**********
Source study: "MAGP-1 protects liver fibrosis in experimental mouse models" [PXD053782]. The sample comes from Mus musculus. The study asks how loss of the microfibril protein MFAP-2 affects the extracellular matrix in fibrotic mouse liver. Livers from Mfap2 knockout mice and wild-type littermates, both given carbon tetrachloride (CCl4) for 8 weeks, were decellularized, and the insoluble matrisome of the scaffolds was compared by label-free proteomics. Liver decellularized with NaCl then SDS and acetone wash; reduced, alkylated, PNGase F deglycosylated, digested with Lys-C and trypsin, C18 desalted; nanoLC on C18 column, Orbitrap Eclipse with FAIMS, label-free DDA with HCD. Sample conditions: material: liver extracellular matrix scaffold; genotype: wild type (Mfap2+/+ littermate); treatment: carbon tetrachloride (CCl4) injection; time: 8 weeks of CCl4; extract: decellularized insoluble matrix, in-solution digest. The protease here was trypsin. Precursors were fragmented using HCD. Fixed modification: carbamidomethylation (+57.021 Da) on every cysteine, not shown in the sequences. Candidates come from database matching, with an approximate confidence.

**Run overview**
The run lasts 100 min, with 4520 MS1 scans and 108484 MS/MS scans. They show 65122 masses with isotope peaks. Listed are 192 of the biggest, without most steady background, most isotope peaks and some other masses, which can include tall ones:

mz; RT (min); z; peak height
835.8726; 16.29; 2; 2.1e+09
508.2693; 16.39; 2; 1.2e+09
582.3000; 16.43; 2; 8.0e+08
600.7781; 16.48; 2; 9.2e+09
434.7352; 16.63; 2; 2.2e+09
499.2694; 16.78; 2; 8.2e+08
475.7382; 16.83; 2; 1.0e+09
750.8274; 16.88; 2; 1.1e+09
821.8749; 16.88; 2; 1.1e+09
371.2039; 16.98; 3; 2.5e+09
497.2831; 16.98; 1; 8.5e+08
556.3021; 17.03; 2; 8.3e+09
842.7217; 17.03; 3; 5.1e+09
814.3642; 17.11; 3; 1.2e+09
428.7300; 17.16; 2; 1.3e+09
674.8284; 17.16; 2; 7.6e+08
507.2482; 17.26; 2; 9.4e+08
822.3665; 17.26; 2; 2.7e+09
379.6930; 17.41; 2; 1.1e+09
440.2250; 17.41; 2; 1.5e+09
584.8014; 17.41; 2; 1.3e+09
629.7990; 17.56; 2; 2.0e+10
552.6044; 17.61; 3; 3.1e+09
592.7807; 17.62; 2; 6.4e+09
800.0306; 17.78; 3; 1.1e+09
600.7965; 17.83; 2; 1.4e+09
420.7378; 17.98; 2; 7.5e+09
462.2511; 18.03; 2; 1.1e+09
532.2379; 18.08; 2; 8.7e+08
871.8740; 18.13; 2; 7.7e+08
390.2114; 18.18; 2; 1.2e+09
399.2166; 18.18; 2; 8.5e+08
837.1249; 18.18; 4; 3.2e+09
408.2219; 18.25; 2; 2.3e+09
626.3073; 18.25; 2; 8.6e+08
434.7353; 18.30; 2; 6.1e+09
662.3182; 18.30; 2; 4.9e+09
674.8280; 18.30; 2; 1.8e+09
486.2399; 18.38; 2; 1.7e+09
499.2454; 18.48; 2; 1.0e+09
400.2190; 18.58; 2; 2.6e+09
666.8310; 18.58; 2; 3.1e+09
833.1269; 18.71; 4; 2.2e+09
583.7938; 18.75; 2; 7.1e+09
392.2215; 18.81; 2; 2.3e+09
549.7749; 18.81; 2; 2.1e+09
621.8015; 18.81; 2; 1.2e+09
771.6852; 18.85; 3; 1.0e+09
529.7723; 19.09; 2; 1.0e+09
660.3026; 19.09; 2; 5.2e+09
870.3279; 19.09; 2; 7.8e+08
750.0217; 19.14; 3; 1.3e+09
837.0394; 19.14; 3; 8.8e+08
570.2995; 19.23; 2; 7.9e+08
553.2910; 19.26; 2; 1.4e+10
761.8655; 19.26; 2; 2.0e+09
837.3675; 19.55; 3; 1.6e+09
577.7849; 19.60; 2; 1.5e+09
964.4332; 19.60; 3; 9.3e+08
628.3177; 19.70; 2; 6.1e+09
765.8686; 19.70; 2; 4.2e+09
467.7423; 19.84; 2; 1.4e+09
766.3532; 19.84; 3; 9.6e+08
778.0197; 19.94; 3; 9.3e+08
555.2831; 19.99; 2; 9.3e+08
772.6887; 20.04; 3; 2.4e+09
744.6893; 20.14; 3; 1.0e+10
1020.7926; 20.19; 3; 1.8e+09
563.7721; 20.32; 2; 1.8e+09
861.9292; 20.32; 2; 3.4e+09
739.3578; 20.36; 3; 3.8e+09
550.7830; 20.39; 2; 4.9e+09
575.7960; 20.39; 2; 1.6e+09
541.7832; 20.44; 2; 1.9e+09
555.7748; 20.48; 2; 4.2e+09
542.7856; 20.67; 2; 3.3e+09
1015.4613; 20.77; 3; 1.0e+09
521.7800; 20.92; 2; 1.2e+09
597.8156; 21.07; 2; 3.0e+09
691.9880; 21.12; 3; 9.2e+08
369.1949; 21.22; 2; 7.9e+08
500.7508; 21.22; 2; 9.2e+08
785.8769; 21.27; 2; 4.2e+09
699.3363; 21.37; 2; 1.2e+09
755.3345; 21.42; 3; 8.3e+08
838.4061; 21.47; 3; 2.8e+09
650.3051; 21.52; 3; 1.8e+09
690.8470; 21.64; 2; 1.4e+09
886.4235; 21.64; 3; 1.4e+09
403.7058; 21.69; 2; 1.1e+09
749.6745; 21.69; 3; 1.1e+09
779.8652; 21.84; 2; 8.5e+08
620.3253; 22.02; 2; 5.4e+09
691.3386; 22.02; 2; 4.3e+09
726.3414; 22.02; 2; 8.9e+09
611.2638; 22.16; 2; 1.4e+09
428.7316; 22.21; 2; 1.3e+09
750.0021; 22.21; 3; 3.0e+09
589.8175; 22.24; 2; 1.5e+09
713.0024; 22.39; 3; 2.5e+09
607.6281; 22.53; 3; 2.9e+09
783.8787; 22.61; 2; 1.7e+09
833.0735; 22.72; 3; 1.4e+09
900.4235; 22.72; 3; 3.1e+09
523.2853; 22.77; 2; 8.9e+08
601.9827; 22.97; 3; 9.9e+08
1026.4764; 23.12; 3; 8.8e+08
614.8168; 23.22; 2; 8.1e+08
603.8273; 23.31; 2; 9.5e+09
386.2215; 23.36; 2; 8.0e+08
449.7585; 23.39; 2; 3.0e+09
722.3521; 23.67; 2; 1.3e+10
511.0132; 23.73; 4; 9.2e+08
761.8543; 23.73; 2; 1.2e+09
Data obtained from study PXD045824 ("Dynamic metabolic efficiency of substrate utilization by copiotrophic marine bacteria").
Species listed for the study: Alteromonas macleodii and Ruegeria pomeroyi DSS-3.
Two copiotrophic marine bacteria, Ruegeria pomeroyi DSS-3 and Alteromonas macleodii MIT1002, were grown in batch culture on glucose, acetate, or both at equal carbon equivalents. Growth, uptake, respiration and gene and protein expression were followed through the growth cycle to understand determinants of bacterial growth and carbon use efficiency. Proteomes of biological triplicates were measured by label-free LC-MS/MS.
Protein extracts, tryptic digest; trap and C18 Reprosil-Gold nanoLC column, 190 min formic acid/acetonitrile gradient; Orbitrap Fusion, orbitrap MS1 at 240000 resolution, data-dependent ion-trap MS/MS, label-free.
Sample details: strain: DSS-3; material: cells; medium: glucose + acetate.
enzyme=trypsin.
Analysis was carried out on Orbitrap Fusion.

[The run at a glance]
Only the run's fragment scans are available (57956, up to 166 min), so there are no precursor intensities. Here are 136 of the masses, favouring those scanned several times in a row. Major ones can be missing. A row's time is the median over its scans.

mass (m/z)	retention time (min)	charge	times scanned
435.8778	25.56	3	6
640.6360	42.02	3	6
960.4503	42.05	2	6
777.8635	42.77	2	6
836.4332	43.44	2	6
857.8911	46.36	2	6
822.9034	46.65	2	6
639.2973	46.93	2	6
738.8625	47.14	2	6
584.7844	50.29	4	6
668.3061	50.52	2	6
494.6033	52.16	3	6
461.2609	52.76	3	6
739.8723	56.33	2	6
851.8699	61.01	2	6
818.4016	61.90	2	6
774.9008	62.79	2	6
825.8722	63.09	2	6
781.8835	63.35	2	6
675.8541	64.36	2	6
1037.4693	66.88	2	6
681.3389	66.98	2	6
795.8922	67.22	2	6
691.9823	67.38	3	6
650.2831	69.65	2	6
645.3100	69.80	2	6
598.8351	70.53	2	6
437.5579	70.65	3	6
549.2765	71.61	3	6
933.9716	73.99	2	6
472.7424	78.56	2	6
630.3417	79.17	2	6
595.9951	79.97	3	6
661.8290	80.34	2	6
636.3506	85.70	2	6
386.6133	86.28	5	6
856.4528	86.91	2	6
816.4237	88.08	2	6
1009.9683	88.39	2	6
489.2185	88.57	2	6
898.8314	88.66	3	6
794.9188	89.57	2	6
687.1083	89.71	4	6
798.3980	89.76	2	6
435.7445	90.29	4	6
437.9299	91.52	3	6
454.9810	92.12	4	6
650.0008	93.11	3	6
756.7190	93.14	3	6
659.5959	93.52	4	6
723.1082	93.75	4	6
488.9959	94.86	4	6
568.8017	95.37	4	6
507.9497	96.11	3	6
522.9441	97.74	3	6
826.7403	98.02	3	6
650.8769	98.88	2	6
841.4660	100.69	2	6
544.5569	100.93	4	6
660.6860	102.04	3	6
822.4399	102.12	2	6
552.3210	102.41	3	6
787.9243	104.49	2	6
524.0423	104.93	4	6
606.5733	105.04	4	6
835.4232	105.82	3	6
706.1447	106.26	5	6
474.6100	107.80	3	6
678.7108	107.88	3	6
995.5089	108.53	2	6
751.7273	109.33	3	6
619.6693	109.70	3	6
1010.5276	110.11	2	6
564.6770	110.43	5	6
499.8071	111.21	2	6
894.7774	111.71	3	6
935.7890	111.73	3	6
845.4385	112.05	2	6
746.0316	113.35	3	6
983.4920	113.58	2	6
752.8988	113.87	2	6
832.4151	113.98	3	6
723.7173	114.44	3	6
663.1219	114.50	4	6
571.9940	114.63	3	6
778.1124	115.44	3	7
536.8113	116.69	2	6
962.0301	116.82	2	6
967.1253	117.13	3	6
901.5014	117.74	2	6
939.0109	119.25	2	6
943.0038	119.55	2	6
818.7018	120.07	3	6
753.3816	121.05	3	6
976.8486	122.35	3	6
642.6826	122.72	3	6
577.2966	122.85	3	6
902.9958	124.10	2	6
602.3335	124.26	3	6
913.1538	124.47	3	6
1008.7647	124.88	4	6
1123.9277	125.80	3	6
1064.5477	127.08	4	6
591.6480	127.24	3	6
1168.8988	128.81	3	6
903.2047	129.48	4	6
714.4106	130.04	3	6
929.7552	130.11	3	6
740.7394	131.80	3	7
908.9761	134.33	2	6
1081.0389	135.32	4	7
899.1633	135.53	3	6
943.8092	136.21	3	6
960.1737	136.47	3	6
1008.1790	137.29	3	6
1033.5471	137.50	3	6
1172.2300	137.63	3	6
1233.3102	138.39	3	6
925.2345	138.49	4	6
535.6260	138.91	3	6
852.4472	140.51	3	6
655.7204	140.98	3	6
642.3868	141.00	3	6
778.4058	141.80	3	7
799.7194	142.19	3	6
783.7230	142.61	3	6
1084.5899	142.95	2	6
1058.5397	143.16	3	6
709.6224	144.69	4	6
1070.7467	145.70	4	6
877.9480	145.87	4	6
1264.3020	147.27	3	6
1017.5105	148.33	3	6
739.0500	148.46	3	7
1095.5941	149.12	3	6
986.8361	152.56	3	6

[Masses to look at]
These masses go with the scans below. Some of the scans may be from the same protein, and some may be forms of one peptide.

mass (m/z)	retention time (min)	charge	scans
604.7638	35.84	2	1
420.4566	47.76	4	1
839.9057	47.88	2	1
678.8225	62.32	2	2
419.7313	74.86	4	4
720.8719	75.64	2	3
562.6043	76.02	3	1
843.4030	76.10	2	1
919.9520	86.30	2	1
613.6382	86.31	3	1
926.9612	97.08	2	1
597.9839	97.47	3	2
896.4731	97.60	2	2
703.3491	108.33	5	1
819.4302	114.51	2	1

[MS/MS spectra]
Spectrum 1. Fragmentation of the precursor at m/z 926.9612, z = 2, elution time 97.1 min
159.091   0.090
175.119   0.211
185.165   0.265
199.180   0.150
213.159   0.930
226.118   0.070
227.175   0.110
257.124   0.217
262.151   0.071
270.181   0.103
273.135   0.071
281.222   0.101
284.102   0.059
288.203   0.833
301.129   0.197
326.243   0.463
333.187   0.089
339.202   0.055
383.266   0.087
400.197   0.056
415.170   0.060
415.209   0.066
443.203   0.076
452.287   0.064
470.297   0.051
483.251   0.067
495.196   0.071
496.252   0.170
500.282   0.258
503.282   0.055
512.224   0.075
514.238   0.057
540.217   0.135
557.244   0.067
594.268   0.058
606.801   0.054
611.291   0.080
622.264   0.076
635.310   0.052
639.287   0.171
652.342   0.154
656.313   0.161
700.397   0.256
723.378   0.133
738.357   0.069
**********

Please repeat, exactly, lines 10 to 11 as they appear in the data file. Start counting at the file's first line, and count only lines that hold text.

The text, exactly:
499.2694; 16.78; 2; 8.2e+08
475.7382; 16.83; 2; 1.0e+09